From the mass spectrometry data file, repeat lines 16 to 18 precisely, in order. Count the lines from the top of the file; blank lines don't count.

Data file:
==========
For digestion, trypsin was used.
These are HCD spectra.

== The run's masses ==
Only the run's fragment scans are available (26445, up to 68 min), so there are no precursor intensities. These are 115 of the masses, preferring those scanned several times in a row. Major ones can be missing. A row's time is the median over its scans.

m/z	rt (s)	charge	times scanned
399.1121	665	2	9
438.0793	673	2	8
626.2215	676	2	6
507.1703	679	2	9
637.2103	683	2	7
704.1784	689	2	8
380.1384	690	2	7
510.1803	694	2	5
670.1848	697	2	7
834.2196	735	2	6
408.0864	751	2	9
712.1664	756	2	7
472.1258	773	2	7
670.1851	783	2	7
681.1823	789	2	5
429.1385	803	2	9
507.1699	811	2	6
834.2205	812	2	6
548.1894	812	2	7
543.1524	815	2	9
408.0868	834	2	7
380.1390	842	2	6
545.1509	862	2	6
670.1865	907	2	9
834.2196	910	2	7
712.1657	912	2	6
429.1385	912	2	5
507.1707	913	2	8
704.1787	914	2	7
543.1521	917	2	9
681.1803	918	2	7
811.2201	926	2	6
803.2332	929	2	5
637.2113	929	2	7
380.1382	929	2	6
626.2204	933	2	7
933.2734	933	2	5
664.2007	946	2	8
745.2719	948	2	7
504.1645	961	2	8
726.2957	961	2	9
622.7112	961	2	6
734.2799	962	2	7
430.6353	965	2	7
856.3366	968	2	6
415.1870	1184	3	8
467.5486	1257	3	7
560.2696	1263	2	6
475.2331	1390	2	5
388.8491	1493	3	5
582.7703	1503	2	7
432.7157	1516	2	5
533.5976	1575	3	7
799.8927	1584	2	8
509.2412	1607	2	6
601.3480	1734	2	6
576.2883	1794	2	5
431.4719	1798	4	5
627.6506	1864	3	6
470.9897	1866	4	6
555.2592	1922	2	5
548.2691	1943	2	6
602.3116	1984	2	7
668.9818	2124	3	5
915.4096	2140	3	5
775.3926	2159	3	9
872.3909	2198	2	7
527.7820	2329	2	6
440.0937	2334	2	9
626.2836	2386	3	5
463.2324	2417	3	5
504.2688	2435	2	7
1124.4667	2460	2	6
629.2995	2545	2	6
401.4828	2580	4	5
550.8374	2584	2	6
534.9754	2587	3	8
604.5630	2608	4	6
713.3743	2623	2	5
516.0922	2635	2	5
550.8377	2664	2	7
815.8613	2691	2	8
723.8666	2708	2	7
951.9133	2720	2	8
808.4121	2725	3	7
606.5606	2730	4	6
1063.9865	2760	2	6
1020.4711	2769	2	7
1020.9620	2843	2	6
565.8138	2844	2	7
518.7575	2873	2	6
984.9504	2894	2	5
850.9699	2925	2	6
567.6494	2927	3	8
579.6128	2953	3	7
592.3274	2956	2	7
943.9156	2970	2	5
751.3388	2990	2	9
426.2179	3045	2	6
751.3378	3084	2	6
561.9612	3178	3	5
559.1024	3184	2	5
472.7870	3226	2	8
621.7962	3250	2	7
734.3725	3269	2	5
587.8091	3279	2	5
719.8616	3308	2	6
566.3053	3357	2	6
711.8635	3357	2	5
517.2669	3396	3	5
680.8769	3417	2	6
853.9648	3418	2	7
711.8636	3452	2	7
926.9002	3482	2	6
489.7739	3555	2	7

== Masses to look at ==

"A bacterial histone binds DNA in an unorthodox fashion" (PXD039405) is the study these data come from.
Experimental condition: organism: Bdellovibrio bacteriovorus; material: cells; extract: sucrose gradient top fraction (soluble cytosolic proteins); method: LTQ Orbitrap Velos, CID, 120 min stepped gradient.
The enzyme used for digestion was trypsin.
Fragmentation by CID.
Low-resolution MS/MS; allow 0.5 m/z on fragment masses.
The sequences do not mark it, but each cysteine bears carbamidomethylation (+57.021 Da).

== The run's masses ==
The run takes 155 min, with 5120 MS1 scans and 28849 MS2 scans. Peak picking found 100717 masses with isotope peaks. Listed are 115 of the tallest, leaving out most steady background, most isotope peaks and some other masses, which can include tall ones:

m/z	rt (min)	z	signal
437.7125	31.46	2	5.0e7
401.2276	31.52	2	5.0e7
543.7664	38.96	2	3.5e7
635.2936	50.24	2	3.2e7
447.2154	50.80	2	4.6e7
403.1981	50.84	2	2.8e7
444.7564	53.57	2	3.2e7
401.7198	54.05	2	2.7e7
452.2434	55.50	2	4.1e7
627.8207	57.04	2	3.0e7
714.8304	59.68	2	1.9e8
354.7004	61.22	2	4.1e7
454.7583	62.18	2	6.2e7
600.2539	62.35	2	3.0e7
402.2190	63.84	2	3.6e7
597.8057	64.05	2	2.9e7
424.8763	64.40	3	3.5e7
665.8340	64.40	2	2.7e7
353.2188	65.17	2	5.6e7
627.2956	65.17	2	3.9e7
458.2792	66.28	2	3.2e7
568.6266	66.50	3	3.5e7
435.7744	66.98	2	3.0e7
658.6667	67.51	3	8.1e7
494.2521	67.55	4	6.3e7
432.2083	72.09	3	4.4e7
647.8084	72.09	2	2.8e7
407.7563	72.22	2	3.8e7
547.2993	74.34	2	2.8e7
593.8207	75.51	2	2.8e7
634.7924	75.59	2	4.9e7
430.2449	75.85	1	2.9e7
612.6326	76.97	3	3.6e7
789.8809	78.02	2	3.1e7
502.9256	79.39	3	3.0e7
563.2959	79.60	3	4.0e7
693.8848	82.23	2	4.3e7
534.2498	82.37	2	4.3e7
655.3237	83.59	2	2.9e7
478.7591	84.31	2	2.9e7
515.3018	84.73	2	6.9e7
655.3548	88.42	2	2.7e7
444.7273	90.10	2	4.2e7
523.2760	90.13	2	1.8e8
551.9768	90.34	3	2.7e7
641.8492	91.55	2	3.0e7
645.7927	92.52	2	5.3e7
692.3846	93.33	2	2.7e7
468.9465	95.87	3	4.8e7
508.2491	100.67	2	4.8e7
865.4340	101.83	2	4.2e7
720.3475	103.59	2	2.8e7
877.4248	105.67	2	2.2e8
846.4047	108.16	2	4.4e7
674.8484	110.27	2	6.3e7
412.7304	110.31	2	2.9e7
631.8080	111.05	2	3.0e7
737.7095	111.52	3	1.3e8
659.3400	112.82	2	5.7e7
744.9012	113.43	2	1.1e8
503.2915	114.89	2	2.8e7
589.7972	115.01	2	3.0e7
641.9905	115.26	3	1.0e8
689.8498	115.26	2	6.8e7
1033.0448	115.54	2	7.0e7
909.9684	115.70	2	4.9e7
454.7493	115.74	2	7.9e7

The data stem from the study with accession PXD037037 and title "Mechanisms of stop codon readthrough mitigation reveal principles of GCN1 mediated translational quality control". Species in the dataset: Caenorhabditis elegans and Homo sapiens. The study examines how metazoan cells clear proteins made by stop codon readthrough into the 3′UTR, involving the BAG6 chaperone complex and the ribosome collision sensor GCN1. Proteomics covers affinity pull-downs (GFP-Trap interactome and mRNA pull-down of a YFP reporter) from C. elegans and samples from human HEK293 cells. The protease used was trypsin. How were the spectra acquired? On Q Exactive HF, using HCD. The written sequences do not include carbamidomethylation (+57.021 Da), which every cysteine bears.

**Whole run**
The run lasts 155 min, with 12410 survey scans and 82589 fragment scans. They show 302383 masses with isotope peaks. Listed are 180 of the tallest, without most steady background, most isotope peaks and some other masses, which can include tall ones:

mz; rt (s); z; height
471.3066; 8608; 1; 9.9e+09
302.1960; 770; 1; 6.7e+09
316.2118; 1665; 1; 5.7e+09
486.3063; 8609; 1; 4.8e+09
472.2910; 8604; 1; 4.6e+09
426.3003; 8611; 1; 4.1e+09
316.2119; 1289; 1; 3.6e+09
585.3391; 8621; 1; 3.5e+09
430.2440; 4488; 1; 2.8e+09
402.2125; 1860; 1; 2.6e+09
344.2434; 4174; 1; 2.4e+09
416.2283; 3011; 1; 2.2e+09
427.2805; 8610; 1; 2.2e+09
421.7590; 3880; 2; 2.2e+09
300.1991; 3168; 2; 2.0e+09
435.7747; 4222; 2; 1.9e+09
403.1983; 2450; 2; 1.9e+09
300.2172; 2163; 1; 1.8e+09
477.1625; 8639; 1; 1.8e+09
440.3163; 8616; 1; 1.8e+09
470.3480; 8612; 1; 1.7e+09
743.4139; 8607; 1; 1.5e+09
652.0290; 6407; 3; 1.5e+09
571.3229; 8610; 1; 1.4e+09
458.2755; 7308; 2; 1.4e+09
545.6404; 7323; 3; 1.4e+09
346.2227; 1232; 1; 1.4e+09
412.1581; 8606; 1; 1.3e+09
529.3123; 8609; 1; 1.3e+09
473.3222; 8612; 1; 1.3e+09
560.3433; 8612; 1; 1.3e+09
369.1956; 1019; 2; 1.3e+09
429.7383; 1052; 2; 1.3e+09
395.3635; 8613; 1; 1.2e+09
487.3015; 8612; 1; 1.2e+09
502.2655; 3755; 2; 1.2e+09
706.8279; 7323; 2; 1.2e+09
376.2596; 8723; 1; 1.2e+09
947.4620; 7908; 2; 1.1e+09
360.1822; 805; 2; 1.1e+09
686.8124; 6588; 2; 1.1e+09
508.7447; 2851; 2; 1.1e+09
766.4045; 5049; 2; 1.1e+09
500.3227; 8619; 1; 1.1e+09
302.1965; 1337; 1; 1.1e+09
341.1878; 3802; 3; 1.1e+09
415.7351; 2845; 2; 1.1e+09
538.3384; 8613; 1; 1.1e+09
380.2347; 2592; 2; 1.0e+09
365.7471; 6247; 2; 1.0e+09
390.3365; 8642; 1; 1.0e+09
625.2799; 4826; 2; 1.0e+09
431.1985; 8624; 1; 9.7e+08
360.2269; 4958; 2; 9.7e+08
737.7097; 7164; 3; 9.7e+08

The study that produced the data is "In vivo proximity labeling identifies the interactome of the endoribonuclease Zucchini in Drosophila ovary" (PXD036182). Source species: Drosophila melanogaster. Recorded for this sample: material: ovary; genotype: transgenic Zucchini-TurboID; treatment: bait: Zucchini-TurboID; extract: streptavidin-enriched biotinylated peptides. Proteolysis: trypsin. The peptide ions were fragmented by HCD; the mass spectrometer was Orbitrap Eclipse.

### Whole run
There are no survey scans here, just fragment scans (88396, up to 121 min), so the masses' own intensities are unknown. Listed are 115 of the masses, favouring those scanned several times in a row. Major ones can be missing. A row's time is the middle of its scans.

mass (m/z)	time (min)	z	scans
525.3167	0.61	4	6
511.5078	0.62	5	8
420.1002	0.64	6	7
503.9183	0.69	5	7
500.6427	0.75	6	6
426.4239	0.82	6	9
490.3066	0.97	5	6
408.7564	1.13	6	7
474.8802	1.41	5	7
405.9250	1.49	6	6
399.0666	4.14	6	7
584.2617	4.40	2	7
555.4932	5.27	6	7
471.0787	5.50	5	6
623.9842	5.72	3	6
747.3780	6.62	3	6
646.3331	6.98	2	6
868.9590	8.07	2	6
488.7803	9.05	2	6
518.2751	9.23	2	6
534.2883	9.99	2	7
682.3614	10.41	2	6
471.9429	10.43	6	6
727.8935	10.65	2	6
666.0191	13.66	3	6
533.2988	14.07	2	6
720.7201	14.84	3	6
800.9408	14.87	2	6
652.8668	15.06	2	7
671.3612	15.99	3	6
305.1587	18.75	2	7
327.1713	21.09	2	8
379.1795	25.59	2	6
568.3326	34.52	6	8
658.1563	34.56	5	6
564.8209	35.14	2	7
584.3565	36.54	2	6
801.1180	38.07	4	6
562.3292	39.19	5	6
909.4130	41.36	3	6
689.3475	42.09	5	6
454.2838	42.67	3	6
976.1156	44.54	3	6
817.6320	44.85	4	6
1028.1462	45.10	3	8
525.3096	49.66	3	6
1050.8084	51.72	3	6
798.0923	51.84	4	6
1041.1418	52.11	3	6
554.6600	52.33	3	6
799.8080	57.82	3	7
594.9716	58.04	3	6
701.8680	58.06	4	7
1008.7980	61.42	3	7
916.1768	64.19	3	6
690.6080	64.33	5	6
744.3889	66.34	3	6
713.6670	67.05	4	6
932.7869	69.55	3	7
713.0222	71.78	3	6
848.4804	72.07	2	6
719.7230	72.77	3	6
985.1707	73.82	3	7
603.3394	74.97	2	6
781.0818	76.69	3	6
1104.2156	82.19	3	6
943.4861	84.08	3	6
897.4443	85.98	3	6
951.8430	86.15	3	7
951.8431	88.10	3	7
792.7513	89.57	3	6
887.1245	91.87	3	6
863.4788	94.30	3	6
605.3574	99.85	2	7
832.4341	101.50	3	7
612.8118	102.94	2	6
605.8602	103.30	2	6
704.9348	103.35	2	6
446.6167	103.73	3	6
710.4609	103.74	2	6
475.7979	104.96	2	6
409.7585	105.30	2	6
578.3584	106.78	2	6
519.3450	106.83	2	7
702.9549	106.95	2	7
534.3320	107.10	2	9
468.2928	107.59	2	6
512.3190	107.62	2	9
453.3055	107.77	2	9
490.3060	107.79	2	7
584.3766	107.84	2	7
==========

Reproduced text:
408.0864	751	2	9
712.1664	756	2	7
472.1258	773	2	7